Profile for John Crossland > Reviews

Personal Profile

Content by John Crossland
Top Reviewer Ranking: 1,148,461
Helpful Votes: 17

Learn more about Your Profile.

Reviews Written by
John Crossland

Show:  
Page: 1
pixel
Melissa & Doug Victoria - Ballerina Doll
Melissa & Doug Victoria - Ballerina Doll
Price: 17.00

5.0 out of 5 stars One pleased little girl, 12 Jan 2013
Verified Purchase(What is this?)
Since Victoria Ballerina was presented to my granddaughter at Christmas it has been number one toy. The doll is now ballerina baby and goes everywhere. If that isn't customer satisfaction I don't know what is!


Lustrum
Lustrum
by Robert Harris
Edition: Paperback
Price: 5.29

1 of 1 people found the following review helpful
5.0 out of 5 stars Power politics in Ancient Rome, 25 Mar 2011
This review is from: Lustrum (Paperback)
Without doubt Robert Harris is a very compelling writer. Lustrum moves at a furious pace and once started it is hard to put it down. He has clearly researched his subject and used his original sources to good effect without being stuffily pedantic. His portrayal of the 'baddies' is especially gripping. I think his strength is to convince you that this is exactly what did happen all those years ago even if you know something of the original history of the time. The feeling of life in a state that was fabulously successful and yet was strangling itself in tradition and bitter rivalries is real as is the fact that every day life is more squalid than romantic. In this book Rome is a nasty place to live in modern terms. I think that in this book Robert Harris is much more on top of his narrative than in the first Cicero book, 'Imperium'. I am looking forward to the third part of what must be a trilogy - history demands that the tale must be completed!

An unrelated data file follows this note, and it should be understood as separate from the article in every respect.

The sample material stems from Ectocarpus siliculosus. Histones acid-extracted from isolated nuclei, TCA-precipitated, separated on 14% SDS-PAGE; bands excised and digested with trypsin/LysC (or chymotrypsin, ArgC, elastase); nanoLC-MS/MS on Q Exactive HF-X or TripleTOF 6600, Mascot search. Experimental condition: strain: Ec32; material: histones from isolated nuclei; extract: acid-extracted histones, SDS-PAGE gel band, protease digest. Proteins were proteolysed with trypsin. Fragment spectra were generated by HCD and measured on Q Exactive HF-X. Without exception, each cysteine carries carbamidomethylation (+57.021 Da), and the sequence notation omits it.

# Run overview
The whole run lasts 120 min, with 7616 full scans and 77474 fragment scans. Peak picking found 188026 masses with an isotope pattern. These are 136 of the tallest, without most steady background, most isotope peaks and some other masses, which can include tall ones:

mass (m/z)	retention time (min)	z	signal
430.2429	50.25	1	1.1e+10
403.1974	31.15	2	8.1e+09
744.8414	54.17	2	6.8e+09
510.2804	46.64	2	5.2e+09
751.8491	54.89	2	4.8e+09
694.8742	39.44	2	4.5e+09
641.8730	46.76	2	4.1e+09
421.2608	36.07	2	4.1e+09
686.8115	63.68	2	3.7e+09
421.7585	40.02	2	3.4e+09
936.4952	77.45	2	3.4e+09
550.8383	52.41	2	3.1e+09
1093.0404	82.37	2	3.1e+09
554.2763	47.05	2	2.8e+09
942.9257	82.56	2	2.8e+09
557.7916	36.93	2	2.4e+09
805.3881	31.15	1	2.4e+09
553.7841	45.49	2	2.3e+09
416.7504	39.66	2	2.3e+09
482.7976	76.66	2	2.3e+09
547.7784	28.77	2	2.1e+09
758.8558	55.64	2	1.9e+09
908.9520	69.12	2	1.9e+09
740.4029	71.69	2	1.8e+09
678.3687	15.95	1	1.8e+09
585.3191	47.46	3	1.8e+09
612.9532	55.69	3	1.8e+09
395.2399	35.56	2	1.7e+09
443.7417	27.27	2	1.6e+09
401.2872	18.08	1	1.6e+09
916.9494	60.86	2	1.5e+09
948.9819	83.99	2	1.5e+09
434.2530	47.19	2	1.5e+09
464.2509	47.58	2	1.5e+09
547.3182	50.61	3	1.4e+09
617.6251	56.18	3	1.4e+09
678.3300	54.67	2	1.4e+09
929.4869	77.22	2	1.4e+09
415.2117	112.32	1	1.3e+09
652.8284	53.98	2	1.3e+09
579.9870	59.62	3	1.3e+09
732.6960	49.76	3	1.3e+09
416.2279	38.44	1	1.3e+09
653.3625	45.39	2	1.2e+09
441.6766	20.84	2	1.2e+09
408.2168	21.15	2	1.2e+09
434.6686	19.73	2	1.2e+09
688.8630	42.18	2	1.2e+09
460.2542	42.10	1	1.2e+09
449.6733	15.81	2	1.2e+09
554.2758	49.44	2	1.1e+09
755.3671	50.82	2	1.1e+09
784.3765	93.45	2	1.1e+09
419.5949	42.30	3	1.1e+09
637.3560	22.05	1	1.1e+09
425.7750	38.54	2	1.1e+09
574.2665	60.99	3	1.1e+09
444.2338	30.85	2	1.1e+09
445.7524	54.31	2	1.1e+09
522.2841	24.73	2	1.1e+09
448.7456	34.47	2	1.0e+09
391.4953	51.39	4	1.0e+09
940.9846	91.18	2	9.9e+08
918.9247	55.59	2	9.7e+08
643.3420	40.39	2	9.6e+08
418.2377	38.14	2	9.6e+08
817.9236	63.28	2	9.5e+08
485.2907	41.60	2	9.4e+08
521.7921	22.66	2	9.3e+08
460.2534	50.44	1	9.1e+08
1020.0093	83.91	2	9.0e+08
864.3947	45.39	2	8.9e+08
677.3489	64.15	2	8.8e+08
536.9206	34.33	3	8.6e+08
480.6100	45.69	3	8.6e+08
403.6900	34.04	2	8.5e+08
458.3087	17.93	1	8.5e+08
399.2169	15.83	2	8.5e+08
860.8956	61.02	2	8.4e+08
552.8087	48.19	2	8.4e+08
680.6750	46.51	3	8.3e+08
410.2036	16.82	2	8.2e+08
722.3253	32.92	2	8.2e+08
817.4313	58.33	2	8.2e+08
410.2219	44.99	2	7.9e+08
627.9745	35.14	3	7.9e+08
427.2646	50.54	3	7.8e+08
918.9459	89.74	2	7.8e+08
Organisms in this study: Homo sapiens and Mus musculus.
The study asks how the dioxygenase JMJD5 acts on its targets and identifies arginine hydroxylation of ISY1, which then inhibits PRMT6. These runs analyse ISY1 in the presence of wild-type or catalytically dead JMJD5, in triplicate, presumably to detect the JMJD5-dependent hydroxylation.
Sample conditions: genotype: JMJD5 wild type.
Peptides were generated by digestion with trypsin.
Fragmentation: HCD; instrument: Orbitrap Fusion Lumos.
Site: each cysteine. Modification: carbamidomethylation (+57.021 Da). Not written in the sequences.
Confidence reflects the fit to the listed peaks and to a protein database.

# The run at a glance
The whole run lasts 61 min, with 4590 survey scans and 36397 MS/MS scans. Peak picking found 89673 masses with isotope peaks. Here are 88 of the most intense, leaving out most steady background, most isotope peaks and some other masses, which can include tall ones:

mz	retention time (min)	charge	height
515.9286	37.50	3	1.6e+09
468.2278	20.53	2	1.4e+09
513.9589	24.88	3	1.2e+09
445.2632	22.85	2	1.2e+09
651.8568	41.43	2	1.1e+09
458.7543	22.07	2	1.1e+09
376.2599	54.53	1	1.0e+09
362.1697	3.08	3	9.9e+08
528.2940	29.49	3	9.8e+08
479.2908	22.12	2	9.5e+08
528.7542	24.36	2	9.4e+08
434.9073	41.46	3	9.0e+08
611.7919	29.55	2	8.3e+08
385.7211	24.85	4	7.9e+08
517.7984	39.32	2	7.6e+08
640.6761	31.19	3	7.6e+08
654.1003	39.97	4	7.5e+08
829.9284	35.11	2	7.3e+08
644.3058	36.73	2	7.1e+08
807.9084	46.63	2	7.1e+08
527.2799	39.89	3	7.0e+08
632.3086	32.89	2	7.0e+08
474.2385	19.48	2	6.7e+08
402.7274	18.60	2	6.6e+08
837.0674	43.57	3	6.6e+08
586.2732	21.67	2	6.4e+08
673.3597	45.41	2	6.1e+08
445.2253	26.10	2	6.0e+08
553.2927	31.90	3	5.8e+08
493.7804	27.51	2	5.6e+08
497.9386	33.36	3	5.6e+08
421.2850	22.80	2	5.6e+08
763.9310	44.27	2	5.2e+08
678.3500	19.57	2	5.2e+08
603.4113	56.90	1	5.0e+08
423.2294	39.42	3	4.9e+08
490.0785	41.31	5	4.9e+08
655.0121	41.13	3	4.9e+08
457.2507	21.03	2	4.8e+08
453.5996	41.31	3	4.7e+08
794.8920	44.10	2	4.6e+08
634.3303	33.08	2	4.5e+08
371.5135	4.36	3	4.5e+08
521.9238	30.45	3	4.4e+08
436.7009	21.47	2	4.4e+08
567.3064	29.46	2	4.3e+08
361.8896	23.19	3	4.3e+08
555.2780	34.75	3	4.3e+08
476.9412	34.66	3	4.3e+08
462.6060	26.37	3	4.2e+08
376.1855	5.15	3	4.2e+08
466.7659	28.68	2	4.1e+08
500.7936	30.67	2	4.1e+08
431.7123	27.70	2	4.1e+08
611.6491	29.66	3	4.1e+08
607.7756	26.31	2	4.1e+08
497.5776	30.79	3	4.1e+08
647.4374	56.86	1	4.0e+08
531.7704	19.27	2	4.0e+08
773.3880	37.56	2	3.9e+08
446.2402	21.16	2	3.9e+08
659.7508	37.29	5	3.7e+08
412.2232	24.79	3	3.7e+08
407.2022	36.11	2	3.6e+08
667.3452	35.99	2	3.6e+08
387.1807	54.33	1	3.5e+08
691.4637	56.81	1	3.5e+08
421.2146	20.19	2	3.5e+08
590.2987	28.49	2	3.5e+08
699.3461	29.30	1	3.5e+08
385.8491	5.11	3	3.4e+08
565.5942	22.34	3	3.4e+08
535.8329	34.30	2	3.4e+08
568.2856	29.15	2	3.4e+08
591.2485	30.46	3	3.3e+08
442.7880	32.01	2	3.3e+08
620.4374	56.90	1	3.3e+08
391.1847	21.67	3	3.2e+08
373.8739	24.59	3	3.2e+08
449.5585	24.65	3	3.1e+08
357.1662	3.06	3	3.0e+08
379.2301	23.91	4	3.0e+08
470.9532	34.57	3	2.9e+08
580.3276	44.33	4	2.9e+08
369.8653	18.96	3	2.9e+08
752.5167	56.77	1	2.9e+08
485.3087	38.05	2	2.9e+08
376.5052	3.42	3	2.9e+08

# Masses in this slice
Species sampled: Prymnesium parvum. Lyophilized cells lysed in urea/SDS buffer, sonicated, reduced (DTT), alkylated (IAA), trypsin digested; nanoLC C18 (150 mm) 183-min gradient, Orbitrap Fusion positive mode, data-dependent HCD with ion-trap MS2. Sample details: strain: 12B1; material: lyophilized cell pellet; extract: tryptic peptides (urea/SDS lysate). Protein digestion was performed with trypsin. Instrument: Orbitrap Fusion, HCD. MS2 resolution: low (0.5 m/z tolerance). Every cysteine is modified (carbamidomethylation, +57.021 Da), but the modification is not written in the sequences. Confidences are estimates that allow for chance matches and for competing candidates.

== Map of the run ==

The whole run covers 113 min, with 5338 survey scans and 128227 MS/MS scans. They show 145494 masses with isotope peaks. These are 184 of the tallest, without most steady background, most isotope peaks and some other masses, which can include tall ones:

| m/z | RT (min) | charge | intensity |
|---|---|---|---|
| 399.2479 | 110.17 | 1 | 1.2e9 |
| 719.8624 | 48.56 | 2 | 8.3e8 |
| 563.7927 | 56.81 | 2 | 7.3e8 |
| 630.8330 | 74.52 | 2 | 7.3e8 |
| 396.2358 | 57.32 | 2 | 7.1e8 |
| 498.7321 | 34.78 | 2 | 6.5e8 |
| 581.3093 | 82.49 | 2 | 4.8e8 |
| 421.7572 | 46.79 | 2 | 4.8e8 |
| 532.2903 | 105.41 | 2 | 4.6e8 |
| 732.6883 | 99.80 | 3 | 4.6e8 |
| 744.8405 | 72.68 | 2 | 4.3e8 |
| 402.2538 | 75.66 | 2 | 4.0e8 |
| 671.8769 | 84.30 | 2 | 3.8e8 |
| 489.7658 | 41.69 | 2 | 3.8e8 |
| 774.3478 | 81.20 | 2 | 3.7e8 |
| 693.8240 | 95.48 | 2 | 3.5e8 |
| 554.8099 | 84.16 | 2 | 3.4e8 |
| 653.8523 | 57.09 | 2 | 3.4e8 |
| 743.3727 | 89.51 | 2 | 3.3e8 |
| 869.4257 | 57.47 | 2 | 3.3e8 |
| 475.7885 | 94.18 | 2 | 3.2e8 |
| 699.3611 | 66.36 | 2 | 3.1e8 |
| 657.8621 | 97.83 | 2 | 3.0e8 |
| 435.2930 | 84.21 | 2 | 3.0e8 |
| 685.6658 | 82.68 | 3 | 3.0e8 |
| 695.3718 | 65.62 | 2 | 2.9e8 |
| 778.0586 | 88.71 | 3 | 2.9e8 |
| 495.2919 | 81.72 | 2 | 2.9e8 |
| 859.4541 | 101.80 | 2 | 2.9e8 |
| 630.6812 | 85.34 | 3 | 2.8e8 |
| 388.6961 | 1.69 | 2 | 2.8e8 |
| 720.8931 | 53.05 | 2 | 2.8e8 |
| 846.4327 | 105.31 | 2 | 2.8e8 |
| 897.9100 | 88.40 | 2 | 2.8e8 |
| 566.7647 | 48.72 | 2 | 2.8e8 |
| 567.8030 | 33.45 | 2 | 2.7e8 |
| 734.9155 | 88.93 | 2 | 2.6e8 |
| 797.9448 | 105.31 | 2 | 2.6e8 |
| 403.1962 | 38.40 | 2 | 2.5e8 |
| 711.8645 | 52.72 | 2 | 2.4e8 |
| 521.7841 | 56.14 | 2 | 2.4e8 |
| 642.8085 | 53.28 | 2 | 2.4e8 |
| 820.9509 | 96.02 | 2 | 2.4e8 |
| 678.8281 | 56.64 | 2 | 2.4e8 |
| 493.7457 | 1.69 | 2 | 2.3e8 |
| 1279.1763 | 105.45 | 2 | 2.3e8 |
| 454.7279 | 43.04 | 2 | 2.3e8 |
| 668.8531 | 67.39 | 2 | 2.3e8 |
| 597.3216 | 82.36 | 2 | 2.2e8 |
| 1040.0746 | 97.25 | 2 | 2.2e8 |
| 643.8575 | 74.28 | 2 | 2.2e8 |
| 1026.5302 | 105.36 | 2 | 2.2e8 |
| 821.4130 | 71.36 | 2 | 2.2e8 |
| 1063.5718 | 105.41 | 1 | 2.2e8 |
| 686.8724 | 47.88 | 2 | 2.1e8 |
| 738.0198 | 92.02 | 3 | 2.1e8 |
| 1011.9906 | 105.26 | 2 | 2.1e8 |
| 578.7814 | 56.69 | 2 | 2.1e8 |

The Making of the British Landscape: How We Have Transformed the Land, from Prehistory to Today
The Making of the British Landscape: How We Have Transformed the Land, from Prehistory to Today
by Francis Pryor
Edition: Hardcover

16 of 17 people found the following review helpful
5.0 out of 5 stars A worthy effort, 5 Nov 2010
I came to this book having enjoyed its predecessor, the Making of the English Landscape by W.G.Hoskins and I realised how far we had advanced since 1955 when Hoskins published his book. Francis Pryor has produced a really scholarly work - plenty of references and acknowledgement that he cannot cover such a range of history under his own steam alone - but also something that someone who is not an expert can throughly enjoy. I suppose that, as an archaeologist myself, I am biassed in his favour from the outset. And yet I was enthralled by the scale of the venture and the fact that he maintained the pace and clarity throughout - no mean achievement over 800 pages. The illustrations were excellent and very well captioned and he was not afraid to include personal insights. So often academic books become stilted and impersonal but Francis Pryor avoids this. He manages to maintain an enthusiasm for his subject - which is a huge one - right the way through. There is, as has been pointed out in an earlier review, the odd error. But even Homer nods!


Page: 1